Same-Sex "Marriage": Should America Allow "Gay Rights" Activists to Cross The Last Cultural Frontier?

Anton N. Marco

Copyright 1996-2006, Christian Leadership Ministries

 


Part IV:
Presupposition 2

For arguments in favor of same-sex "marriage" to be valid, the presupposition that gays are "just like everyone else, except for their desire for same-sex partners" must first be proved valid. Does this presupposition have a basis in truth? Has the "homosexualization of America" proceeded so far that there are indeed no essential remaining differences between the ways "gays and straights" conduct their lives and loves?

While in addressing these questions we will not describe particular gay sexual practices, we will examine the scientific literature and gays' and lesbians' own self-admissions with regard to dominant lifestyle patterns within gay and lesbian populations, since we believe these patterns do have great bearing on the same-sex "marriage" question. We will later compare our findings on gay/lesbian lifestyle patterns with evidence regarding lifestyle patterns in the general population.

In this analysis we will not discuss homosexuality as a "public health" issue. Aside from being a non-issue in suspect status matters,{117} gay mens' sexually transmitted disease rates have in fact fallen dramatically overall, in response to the threat of AIDS. Among many observers of this phenomenon, Robert Root-Bernstein reports:

There is no doubt that so-called "safer sex" practices combined with the fear of AIDS has had a profound and salutary effect on the health of homosexual men in general. The incidence of new cases of HIV, hepatitis B virus, gonorrhea, and syphilis, all other sexually-transmitted diseases, and AIDS has decreased dramatically in the gay community since 1985. This is due, in part, to an increased use of condoms, more care in choosing partners, decreased promiscuity, and an apparent decrease in the frequency of anal intercourse, fisting, and related forms of sex. For example, in Amsterdam, the yearly incidence of new HIV infections among homosexual men rose from 3.0 percent in 1981 to 8.8 percent in 1984 and then fell to 0.0 percent in 1987. Homosexual communities in London, San Francisco, and Denver, Colorado, had the same experience. In London the incidence of HIV infection also tailed off significantly after 1985, along with all other sexually-transmitted diseases, including hepatitis B virus and syphillus. In San Francisco the yearly rate of new HIV infections dropped from a high of 6.0 percent in 1985 to 0.7 percent in 1987 and has continued to fall. In Denver the incidence of HIV seropositivity reached a peak of 52 percent of homosexual male residents in 1984, and the yearly number of gonorrhea cases peaked at over 1,800 per year in the same group. The incidence of HIV seropositivity has actually dropped yearly since 1985, as have the number of gonorrhea cases. By 1989 only about 45 percent of homosexual men were HIV seropositive, suggesting that the number of newly infected men is extremely small. Just how small this number may be can be guessed at from gonorrhea cases, which fell a drastic 95 percent to a mere 90 cases per year.{118}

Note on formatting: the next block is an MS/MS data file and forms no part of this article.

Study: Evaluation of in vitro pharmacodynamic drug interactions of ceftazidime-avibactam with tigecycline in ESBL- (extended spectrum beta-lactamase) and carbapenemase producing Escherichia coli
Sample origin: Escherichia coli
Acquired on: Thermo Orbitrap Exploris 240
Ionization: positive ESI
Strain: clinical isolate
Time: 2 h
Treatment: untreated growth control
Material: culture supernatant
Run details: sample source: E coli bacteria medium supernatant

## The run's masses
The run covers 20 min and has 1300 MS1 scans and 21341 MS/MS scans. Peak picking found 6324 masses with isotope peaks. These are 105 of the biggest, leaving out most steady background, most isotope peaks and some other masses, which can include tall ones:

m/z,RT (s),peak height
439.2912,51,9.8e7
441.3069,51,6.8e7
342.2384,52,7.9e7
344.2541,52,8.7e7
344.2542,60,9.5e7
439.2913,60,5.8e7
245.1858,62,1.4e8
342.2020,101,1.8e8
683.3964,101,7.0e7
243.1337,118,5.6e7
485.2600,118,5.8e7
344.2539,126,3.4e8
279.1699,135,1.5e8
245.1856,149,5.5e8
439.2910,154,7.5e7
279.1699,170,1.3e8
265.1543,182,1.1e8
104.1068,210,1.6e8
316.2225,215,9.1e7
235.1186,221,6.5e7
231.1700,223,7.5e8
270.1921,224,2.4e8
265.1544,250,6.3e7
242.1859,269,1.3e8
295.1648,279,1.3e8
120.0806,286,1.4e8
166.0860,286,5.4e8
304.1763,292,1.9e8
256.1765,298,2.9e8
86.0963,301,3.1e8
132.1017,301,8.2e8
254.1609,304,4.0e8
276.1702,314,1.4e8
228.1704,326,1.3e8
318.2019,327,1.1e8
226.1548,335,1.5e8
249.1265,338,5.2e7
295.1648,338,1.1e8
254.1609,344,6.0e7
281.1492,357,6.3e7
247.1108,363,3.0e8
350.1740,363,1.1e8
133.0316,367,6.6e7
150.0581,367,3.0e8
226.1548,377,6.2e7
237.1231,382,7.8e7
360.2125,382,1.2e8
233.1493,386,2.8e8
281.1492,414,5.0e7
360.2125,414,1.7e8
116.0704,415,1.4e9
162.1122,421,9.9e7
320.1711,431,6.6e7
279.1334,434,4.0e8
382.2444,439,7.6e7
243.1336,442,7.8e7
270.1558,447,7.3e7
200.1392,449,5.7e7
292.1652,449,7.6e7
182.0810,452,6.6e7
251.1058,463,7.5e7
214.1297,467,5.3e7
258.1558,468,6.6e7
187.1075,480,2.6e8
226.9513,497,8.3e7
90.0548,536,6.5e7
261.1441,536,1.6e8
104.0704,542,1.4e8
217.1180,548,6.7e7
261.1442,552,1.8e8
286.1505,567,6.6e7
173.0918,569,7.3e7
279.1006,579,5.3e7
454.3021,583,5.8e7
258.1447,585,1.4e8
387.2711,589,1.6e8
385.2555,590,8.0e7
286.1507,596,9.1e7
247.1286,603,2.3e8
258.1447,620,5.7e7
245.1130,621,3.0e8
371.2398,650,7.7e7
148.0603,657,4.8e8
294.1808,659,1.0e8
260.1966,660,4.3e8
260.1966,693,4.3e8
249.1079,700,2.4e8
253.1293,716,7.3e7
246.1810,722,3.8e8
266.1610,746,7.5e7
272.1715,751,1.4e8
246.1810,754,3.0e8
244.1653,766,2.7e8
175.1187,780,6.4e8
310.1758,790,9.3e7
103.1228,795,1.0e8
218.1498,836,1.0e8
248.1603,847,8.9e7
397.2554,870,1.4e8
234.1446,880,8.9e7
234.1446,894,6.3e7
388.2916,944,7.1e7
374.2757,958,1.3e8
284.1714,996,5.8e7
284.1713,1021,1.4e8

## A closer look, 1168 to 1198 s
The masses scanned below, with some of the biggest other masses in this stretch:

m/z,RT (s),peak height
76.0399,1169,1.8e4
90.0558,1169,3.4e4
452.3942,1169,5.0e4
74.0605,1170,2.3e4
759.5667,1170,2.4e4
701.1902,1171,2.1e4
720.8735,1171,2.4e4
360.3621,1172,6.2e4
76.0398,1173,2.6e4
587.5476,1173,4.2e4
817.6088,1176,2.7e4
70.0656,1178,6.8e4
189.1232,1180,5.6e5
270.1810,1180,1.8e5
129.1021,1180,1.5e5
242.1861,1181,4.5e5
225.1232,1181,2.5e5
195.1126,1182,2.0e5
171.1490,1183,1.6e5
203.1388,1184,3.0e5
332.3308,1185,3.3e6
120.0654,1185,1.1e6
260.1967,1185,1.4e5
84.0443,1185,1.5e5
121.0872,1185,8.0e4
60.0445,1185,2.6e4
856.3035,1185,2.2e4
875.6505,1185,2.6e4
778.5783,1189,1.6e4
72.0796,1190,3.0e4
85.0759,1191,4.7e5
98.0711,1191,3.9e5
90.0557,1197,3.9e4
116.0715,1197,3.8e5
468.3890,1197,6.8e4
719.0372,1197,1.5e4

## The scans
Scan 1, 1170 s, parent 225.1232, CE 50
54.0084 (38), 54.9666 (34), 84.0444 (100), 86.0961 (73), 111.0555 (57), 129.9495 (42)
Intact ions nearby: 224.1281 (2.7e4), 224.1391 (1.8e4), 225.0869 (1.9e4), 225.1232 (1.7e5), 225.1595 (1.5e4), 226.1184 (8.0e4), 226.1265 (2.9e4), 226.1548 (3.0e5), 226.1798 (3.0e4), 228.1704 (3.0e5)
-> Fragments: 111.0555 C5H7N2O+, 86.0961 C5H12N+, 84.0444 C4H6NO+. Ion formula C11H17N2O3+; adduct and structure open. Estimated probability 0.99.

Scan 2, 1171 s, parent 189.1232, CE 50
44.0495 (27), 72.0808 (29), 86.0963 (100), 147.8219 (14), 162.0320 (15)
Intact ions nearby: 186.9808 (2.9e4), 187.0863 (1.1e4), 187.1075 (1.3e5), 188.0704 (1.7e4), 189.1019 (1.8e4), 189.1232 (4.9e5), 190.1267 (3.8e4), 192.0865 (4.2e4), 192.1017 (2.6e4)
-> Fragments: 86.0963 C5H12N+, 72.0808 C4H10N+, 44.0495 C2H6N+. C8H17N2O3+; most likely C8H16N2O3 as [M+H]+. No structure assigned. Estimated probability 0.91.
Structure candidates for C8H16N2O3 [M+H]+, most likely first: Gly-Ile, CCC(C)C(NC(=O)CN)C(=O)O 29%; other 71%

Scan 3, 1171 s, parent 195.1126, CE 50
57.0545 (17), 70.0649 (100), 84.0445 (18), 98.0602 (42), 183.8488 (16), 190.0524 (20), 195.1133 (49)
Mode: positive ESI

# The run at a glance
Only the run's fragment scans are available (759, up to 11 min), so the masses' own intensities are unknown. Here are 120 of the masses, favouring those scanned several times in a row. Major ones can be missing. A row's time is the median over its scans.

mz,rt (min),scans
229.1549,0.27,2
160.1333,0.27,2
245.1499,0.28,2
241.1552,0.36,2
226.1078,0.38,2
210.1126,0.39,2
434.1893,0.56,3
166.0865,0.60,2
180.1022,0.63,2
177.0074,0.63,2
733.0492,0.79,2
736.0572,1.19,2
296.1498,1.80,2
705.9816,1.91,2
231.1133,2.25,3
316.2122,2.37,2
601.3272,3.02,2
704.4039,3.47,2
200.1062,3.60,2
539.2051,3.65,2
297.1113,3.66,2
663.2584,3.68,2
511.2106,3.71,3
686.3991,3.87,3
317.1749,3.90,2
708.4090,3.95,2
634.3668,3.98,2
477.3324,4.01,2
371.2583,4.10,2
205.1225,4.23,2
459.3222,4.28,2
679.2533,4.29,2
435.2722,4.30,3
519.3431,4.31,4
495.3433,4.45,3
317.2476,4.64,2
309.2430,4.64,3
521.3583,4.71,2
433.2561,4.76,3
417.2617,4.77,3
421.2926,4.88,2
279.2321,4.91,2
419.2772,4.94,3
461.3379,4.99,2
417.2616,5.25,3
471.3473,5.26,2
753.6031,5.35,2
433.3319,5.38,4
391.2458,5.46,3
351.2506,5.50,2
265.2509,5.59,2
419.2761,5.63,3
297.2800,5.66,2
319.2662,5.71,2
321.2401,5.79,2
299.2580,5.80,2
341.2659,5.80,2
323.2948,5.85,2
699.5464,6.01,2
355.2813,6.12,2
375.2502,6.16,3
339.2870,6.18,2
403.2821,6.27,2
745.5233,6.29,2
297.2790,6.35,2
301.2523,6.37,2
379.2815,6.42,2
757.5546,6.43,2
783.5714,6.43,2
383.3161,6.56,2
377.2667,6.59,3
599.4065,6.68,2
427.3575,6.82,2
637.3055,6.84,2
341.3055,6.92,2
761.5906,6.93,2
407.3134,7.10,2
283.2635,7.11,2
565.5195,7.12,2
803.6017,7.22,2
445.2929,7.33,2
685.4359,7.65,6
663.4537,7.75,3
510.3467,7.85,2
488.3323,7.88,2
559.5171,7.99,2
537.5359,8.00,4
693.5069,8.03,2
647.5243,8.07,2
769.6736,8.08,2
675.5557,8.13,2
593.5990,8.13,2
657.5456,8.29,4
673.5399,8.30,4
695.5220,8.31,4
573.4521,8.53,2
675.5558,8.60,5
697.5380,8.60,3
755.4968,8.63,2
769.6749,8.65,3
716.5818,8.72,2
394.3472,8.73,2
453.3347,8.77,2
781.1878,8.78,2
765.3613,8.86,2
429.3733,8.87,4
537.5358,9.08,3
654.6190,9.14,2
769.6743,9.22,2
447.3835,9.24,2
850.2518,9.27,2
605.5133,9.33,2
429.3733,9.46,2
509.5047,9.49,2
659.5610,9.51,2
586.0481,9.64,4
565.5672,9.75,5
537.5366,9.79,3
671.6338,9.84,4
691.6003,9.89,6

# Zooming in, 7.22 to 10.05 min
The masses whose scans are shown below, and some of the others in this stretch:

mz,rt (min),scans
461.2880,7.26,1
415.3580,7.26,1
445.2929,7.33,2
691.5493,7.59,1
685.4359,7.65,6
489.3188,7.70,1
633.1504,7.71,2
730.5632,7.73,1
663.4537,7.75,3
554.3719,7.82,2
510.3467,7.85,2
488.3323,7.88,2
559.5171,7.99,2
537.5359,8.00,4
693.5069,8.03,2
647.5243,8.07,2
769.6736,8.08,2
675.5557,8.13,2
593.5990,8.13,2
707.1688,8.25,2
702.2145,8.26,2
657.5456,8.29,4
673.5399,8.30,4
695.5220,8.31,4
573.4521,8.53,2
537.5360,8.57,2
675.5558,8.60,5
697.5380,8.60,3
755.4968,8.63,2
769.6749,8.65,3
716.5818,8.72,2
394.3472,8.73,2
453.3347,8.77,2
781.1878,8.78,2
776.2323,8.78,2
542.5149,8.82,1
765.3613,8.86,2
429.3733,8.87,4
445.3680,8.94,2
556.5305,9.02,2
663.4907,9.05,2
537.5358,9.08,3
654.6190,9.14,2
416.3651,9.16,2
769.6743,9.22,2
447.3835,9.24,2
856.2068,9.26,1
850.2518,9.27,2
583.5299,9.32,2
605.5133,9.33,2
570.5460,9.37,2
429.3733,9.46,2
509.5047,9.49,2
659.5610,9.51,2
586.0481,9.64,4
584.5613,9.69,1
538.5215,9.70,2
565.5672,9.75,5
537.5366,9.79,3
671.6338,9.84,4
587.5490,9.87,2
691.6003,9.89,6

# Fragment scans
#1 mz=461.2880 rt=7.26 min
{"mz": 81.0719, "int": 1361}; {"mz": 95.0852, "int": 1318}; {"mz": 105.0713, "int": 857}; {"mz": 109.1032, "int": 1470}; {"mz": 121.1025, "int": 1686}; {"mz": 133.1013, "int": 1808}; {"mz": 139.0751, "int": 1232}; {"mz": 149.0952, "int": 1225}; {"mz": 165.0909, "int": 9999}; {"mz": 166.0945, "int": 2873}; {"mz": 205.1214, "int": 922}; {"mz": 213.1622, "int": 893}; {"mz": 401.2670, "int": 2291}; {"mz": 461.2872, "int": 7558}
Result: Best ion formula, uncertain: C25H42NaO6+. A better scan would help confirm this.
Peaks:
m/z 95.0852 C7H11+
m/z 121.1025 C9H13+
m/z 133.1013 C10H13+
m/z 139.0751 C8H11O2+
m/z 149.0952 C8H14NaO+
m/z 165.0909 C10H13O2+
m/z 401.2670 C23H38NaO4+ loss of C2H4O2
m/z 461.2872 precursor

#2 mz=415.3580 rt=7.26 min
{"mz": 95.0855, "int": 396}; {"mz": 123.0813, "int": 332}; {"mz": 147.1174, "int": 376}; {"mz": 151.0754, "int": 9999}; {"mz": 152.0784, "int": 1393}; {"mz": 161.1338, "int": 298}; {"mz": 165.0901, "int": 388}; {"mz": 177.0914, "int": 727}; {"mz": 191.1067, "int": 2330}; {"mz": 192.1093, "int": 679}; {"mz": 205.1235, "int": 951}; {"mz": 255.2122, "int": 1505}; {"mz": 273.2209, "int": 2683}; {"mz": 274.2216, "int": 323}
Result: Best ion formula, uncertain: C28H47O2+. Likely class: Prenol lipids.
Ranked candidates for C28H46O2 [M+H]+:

Recent reported "rises" in new rates of sexually-transmitted diseases and HIV-positivity among gays must be measured against these decreases, as also in light of gay activists' use of alarming "increase" figures to generate greater funding for AIDS research. While AIDS is still a serious health concern, most leading non-gay activist medical and sociological authorities now regard AIDS as a disease which has "peaked" in the United States (AIDS is no longer the nation�s most potent killer of men ages 25-44) and has little chance of "breaking out" into the general population (more to this point later):

"The number of Americans diagnosed with AIDS last year dropped 6 percent from the year before, the first decline in the history of the epidemic, federal health officials said yesterday....

"Newly diagnosed AIDS cases declined 12 percent in the West, 10 percent in the Midwest and 8 percent in the Northeast. They fell only 1 percent in the South, the [Centers for Disease Control] said....

"New AIDS cases declined 15 percent among white homosexual and bisexual men. However, the incidence of AIDS among heterosexuals rose in 1996, increasing 11 percent among men and 7 percent among women, the CDC said" ("Number of new AIDS cases drops for first time in U.S.," The Washington Times, September 19, 1997, p. A5).

Promiscuity, Relational Instability Dominant Features of Gay, Lesbian Lifestyles

A major "voice" among today's avowedly gay apologists for same-sex "marriage" is Andrew Sullivan, formerly editor of "The New Republic" (Sullivan resigned his editorship after being diagnosed with AIDS) and author of Virtually Normal: An Argument About Homosexuality,{119} a book-length treatise supporting same-sex "marriage" recognition.

Writing to a general, "non-gay" public, Sullivan deftly attempts in Virtually Normal to gloss over the kind of information we have been reviewing, so as to make the prospect of same-sex "marriage" seem as harmless and appealing as possible. For instance, Sullivan baldly asserts that "many" gay relationships are "virtual textbooks of monogamy." However, the available research on gay lifestyles doesn't support his claim.